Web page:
• $\begingroup$ @Moo They're in pretty close to vacuum during the hot time. They only need to protect themselves against radiant heat, not against hot air. $\endgroup$ Apr 26, 2021 at 22:08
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    $\begingroup$ If the hatch is open, you will have a significant drag imbalance, and the capsule will most likely tumble, and then subsequently disintegrate due to the non-heat shield side heating up. $\endgroup$
    – Nelson
    Apr 27, 2021 at 9:41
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    $\begingroup$ @Nelson Do you know that to be true or is that just an assumption? Because generally the leading edges matter but a gap further back is invisible unless is disrupts the airflow. $\endgroup$
    – JamesRyan
    Apr 29, 2021 at 12:16

@Russell hit the most important point (cabin decompression), but there are some others:

  1. Protection from small fires or chemical fumes. These are irritants to the eyes and respiratory tract, and can hinder an astronaut's ability to function, if not injure or kill. The suits are fire retardant, so they will not burn like some clothing will. They provide some heat resistance that is useful for handling a small fire, although a large fire like Apollo 1 may still result in injury or death.

  2. G-force control. Shuttle suits were able to provide compression to the legs during high G-forces (particularly landing), helping to move blood to the brain instead of pooling in the legs. Fighter jet pilots sometimes call these "G-suits".

  3. Protection when ejection seats are used, particularly for the Gemini and first 4 Shuttle flights.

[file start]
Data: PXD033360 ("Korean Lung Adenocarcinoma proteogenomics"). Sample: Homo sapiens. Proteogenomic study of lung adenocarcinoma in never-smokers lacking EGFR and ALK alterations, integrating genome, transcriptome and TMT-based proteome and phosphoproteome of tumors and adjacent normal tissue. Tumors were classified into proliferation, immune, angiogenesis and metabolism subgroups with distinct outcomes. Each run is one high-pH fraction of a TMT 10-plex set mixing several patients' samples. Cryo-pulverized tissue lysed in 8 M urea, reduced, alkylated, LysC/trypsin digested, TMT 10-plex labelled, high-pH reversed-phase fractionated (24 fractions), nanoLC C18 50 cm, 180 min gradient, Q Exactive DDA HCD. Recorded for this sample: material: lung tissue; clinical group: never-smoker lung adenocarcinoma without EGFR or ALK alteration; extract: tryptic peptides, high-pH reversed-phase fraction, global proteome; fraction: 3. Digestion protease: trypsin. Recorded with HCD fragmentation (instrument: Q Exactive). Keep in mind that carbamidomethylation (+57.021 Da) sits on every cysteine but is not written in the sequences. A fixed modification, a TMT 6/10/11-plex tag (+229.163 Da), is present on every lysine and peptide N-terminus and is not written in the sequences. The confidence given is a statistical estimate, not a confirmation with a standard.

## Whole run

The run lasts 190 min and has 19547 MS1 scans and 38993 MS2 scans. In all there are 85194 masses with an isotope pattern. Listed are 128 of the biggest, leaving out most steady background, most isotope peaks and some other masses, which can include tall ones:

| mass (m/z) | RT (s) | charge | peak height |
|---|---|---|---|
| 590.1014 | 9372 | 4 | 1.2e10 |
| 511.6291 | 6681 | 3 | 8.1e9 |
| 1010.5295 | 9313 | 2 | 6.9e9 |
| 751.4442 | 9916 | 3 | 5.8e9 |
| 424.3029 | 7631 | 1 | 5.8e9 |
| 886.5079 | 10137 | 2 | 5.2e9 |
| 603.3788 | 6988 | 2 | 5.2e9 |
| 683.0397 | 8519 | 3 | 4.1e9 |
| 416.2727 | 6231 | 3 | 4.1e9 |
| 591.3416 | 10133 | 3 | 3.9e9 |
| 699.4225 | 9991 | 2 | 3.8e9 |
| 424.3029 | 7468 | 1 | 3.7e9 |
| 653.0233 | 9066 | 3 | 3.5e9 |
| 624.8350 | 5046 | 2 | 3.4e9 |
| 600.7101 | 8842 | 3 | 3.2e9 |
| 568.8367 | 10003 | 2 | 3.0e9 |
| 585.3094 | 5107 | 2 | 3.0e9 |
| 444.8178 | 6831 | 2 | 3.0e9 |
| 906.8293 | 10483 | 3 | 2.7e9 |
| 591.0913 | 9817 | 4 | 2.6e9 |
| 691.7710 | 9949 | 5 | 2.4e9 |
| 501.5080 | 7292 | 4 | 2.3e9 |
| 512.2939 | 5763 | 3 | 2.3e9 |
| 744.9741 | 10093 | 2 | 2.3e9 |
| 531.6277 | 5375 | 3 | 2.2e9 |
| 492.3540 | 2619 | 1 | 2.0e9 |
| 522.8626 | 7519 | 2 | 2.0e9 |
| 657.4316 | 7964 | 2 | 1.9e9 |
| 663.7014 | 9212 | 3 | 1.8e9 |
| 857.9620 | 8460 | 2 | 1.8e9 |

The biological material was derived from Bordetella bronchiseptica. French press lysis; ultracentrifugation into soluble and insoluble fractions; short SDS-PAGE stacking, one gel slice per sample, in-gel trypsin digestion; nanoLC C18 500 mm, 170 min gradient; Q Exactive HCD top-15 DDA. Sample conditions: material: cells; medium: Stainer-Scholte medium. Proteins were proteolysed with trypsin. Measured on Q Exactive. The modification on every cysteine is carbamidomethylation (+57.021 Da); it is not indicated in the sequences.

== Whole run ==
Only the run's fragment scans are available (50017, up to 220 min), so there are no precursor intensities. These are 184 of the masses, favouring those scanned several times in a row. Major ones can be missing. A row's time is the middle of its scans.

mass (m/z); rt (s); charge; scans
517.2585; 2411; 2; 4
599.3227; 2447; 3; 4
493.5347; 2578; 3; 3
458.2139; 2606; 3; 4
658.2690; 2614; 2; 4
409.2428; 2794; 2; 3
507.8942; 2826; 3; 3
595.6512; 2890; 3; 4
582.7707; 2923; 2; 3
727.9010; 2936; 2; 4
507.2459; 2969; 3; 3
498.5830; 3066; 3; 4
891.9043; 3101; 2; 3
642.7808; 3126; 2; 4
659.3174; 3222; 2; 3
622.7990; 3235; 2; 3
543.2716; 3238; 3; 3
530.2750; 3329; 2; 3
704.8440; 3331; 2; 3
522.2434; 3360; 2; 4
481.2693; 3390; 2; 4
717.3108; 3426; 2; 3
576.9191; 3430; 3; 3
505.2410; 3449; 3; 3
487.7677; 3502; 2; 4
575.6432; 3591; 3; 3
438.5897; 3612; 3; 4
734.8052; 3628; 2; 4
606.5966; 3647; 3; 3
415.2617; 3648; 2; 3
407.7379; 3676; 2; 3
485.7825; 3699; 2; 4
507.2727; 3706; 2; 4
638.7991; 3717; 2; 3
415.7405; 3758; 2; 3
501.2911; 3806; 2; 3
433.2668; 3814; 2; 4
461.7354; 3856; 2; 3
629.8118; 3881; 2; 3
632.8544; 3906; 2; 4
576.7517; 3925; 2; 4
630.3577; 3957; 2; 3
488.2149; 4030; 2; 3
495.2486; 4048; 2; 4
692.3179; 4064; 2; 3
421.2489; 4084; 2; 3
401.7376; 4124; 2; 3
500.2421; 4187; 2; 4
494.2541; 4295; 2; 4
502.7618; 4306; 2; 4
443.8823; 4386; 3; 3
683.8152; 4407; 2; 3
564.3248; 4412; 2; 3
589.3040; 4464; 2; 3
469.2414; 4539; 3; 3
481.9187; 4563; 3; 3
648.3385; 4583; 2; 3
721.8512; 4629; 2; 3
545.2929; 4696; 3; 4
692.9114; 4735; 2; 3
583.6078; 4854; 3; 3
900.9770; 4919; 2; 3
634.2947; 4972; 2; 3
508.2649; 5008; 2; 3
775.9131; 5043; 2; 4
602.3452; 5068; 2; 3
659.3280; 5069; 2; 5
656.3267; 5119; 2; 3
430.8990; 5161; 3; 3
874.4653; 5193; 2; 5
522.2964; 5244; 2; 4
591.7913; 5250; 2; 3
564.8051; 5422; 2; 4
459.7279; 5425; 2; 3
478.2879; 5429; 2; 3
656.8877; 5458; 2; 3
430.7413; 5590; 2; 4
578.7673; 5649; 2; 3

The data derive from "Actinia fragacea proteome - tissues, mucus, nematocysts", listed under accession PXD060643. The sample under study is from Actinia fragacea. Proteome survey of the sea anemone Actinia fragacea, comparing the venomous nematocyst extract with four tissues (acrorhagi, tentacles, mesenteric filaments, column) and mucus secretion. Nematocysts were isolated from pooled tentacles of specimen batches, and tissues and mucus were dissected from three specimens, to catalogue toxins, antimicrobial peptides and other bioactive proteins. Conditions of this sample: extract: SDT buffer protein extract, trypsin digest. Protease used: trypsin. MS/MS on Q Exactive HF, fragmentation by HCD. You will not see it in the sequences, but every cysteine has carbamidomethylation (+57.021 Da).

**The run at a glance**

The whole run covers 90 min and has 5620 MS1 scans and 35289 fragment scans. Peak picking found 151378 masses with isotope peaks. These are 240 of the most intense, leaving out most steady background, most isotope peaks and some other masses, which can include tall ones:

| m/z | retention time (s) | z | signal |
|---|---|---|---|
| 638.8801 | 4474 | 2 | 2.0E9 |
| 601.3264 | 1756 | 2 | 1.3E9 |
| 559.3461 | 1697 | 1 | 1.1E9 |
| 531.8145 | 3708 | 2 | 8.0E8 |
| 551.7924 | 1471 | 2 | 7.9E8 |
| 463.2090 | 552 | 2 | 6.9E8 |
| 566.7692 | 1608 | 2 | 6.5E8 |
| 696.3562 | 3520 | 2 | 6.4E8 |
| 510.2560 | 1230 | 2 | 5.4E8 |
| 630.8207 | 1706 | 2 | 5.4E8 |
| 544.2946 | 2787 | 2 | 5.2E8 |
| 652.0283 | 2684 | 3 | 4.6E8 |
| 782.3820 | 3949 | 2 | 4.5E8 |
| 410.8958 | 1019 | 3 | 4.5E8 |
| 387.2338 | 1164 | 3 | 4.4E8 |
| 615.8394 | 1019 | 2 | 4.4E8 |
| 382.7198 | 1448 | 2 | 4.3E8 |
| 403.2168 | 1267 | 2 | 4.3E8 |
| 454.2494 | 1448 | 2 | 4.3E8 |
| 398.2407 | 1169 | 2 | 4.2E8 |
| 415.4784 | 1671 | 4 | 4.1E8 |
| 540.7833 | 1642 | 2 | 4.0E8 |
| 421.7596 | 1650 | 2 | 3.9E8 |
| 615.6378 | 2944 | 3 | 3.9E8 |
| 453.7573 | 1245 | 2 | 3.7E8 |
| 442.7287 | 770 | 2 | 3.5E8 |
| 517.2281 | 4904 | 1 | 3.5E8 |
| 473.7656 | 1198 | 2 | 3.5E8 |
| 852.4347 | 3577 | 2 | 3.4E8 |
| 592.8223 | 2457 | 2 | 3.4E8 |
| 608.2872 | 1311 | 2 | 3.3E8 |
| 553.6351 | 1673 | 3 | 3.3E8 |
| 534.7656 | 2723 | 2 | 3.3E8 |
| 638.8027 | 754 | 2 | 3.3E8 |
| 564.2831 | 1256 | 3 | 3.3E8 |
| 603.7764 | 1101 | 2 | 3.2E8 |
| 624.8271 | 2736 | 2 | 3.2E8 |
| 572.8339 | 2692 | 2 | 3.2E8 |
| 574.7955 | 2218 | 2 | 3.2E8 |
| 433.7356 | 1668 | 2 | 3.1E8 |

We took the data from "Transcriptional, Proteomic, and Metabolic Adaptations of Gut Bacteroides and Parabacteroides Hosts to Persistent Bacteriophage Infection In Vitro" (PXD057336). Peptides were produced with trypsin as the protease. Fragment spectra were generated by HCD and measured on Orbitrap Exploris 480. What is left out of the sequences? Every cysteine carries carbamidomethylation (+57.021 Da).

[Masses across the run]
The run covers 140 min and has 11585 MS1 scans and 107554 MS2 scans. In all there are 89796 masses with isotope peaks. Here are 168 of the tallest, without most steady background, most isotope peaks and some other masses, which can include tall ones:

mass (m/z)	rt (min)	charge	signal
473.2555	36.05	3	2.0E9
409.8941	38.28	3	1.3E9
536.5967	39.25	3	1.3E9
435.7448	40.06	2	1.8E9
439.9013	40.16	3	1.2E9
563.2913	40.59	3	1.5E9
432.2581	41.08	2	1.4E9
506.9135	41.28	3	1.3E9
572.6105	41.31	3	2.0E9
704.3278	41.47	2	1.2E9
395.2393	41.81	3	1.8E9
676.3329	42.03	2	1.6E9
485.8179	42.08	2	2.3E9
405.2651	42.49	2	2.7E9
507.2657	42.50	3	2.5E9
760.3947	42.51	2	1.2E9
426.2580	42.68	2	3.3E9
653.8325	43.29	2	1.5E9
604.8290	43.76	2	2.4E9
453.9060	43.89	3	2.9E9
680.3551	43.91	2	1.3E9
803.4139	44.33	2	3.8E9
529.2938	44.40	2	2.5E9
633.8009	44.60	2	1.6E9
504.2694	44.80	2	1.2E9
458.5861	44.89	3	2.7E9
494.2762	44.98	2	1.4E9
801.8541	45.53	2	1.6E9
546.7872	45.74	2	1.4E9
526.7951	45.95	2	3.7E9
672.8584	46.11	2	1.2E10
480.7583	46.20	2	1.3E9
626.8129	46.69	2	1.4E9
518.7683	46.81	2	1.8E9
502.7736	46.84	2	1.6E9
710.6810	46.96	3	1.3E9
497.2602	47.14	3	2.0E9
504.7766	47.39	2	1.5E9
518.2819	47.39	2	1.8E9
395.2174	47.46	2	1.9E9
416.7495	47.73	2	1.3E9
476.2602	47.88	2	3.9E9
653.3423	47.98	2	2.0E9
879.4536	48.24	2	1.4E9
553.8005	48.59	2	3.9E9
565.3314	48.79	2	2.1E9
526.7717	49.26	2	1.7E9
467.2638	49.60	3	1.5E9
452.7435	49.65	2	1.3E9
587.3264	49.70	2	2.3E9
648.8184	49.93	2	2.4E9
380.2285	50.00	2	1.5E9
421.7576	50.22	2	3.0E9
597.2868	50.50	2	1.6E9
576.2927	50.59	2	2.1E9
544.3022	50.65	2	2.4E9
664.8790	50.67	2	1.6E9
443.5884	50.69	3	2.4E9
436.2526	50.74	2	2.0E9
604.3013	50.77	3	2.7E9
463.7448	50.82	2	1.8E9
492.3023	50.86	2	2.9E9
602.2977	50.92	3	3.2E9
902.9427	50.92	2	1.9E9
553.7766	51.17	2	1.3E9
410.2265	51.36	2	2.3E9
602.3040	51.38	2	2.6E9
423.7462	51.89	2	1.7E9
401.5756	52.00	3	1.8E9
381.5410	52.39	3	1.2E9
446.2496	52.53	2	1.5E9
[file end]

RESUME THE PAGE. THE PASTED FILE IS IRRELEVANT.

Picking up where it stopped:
4. Parachute. This was the normal landing method for Vostok flights, part of the emergency bailout procedure with Shuttle ACES suits, and also needed for the above-mentioned ejection seats.

  5. Water survival. Many suits have had flotation collars which keep the head above water, and neck dams which keep water out of the body of the suit. Some have also had an inflatable 1-person life raft built in.

  6. Survival gear. Knives, guns, survival food, and water rations have all been parts of spacesuits.

  7. Rescue. A person in a bright orange suit is easier to spot than other colors (the blue uniforms of the suitless Shuttle era were especially bad). Spacesuits also often carry radios, radio beacons, mirrors, flashlights, and glow sticks.

  • $\begingroup$ Guns? Do they expect to be attacked by space bears? $\endgroup$
    – forest
    Apr 29, 2021 at 0:50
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    $\begingroup$ @forest: Link added. Here is another one. Yes, cosmonauts have been threatened by bears. $\endgroup$
    – DrSheldon
    Apr 29, 2021 at 1:52
  • $\begingroup$ Wow. Well, I learned something today. $\endgroup$
    – forest
    Apr 29, 2021 at 1:57

The most recent Crew Dragon mission had a near miss with a piece of space debris on its way to the ISS

The 4 astronauts on board were instructed to put their suits back on in case of a collision

"For awareness, we have identified a late breaking possible conjunction with a fairly close miss distance to Dragon," SpaceX's Sarah Gilles told the astronauts about 20 minutes before the conjunction on Friday. "As such, we do need you to immediately proceed with suit donning and securing yourselves in seats."